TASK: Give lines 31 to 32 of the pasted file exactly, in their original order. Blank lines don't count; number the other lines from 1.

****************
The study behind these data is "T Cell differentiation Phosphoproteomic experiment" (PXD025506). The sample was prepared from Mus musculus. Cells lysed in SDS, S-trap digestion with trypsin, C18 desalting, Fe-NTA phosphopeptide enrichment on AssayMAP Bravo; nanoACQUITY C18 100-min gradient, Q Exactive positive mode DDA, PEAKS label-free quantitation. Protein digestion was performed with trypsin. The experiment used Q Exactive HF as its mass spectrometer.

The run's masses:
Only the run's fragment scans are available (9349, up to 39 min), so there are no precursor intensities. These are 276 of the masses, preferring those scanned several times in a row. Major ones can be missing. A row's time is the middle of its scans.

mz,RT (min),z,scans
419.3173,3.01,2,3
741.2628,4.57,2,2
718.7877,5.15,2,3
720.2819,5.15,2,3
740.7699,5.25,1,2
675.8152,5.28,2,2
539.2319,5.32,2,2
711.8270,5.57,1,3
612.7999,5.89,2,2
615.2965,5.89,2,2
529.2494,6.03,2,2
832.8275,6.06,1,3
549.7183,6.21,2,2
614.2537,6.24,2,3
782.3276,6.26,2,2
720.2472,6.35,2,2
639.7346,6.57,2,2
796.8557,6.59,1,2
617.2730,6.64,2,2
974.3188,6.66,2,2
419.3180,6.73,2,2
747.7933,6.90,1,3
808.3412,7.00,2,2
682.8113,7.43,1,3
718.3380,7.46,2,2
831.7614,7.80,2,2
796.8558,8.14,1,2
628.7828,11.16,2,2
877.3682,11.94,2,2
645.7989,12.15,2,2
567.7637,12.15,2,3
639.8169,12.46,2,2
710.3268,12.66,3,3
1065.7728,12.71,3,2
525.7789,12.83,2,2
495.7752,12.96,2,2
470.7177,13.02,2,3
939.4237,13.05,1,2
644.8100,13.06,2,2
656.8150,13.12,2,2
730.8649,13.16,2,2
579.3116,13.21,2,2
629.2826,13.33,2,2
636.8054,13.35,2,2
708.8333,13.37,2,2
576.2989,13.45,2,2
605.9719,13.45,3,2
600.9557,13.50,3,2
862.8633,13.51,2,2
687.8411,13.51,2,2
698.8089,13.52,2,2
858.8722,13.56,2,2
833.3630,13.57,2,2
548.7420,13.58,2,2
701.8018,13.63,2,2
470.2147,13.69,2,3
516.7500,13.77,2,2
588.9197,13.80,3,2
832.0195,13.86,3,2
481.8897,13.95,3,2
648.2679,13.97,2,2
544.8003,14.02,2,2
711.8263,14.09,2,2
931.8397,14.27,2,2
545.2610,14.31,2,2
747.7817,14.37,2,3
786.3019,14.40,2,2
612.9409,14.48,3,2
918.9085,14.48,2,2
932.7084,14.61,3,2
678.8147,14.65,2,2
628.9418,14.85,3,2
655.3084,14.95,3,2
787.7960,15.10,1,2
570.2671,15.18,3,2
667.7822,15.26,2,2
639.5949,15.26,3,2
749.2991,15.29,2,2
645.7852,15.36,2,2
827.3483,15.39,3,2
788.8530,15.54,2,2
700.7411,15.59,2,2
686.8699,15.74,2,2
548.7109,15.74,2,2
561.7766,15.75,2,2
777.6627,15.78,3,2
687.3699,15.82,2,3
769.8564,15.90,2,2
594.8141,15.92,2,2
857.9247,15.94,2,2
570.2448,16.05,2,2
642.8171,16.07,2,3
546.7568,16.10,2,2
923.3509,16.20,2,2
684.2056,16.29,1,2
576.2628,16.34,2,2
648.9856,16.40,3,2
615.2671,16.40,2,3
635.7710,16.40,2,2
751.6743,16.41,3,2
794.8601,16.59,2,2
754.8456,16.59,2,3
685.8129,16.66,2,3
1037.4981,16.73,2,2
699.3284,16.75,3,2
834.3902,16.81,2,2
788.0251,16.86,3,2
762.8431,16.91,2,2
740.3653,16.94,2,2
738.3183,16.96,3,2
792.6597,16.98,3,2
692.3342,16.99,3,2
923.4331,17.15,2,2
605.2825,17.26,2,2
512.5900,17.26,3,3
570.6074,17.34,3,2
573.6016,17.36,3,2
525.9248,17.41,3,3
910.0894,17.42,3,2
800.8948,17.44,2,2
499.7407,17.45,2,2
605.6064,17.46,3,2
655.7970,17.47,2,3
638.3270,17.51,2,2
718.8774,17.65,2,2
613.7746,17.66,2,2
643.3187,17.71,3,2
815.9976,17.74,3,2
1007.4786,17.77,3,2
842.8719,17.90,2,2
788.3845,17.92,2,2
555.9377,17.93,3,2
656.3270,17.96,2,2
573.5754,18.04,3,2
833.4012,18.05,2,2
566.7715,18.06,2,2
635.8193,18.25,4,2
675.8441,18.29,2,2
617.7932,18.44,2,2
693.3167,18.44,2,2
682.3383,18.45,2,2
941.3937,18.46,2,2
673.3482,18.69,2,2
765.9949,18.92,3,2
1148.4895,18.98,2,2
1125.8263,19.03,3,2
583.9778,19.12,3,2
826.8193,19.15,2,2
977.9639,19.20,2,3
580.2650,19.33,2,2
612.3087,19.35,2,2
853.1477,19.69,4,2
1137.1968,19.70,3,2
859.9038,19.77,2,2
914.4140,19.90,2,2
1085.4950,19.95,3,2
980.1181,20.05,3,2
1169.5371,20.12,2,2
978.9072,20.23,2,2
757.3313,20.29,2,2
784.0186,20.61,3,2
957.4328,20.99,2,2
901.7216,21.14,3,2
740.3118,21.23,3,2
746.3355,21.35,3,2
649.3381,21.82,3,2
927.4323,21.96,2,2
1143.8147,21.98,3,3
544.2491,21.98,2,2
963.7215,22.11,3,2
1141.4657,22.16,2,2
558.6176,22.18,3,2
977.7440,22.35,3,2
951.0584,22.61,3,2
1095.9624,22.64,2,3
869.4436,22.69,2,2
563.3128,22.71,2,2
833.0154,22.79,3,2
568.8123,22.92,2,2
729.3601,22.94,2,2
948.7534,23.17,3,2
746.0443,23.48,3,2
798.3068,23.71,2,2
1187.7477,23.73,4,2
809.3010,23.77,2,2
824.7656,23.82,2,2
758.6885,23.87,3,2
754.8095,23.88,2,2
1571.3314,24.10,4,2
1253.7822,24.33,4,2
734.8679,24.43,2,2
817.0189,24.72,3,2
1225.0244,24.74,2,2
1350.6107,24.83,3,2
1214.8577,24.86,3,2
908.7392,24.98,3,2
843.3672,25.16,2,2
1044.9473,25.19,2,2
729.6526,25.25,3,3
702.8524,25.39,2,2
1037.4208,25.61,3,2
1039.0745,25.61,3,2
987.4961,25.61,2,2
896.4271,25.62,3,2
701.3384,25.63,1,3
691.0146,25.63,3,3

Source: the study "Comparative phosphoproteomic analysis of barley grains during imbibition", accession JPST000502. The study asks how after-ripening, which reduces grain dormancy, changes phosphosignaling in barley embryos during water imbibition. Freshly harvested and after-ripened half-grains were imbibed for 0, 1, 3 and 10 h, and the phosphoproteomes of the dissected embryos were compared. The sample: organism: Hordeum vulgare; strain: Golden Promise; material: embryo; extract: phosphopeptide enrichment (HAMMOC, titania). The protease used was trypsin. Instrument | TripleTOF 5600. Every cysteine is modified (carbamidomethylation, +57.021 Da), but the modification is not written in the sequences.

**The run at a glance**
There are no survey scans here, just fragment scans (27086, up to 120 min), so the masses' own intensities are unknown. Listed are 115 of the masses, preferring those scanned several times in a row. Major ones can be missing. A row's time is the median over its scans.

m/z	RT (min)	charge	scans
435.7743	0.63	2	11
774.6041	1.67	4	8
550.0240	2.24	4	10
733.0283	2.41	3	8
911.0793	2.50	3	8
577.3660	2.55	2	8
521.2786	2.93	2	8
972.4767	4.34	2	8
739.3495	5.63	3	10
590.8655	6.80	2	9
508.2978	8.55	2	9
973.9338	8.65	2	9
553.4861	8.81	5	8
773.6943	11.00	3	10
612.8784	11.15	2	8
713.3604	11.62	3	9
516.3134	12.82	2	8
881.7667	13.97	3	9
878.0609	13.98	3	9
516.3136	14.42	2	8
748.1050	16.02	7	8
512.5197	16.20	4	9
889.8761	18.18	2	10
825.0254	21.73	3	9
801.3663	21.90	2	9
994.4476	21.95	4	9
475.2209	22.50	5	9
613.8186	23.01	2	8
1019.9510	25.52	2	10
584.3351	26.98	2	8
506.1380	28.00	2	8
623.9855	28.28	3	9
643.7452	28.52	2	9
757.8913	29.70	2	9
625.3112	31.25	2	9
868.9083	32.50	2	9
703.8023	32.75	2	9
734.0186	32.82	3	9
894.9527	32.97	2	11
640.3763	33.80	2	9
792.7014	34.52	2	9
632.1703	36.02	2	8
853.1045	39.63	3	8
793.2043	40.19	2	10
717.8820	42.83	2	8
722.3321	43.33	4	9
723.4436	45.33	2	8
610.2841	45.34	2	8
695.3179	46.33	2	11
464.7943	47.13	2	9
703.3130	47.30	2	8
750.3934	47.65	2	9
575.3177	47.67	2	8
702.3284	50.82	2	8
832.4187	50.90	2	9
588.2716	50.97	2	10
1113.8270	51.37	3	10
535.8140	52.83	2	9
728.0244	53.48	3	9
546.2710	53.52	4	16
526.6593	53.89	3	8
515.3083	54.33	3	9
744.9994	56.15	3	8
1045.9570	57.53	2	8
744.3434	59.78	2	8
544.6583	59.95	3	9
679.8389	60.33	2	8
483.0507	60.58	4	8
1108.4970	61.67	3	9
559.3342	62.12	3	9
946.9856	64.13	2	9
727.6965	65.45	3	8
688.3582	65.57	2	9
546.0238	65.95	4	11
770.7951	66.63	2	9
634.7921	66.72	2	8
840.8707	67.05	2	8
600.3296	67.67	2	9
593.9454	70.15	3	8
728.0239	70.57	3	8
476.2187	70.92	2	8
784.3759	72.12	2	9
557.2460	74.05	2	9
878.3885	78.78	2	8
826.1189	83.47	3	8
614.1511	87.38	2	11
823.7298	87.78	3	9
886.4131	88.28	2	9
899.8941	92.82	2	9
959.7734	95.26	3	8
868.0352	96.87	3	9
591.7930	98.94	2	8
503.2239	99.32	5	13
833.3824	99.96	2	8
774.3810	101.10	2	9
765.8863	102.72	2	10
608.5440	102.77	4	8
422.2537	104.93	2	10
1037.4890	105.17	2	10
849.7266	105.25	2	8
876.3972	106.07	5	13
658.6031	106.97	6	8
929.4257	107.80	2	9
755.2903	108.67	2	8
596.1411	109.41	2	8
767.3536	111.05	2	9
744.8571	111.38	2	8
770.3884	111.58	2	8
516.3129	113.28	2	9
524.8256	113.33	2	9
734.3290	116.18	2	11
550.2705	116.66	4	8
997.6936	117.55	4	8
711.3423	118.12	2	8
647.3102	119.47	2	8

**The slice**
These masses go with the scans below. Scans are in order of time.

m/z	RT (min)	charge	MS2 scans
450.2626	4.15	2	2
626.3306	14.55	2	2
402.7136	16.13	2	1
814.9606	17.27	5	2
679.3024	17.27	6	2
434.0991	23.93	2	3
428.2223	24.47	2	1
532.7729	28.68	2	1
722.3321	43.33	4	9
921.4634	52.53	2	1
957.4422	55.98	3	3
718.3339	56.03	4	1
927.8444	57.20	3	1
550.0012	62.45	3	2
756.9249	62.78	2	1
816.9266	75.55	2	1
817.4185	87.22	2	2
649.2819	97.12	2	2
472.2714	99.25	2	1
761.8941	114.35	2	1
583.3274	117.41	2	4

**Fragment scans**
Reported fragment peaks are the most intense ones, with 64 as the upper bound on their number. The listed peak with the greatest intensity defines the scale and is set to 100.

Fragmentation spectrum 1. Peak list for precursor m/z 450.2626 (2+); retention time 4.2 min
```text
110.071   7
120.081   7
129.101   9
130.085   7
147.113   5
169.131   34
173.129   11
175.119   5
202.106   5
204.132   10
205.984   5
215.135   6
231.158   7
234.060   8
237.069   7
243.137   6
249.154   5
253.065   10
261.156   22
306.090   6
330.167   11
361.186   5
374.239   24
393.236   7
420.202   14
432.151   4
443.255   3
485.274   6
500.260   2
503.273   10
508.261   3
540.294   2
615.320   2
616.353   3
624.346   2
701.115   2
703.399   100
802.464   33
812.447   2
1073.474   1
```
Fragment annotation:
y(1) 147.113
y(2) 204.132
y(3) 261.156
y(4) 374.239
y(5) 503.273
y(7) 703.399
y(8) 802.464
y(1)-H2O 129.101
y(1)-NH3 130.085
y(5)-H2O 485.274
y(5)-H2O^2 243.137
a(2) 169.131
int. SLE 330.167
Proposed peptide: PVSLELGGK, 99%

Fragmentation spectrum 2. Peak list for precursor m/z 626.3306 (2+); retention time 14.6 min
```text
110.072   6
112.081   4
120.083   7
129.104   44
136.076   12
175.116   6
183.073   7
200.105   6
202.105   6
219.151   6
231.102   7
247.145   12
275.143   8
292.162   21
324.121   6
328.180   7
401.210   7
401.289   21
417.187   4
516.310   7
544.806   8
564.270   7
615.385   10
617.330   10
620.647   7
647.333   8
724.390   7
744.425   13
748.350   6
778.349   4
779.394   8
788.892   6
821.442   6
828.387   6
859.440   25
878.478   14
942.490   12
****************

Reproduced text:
796.8558,8.14,1,2
628.7828,11.16,2,2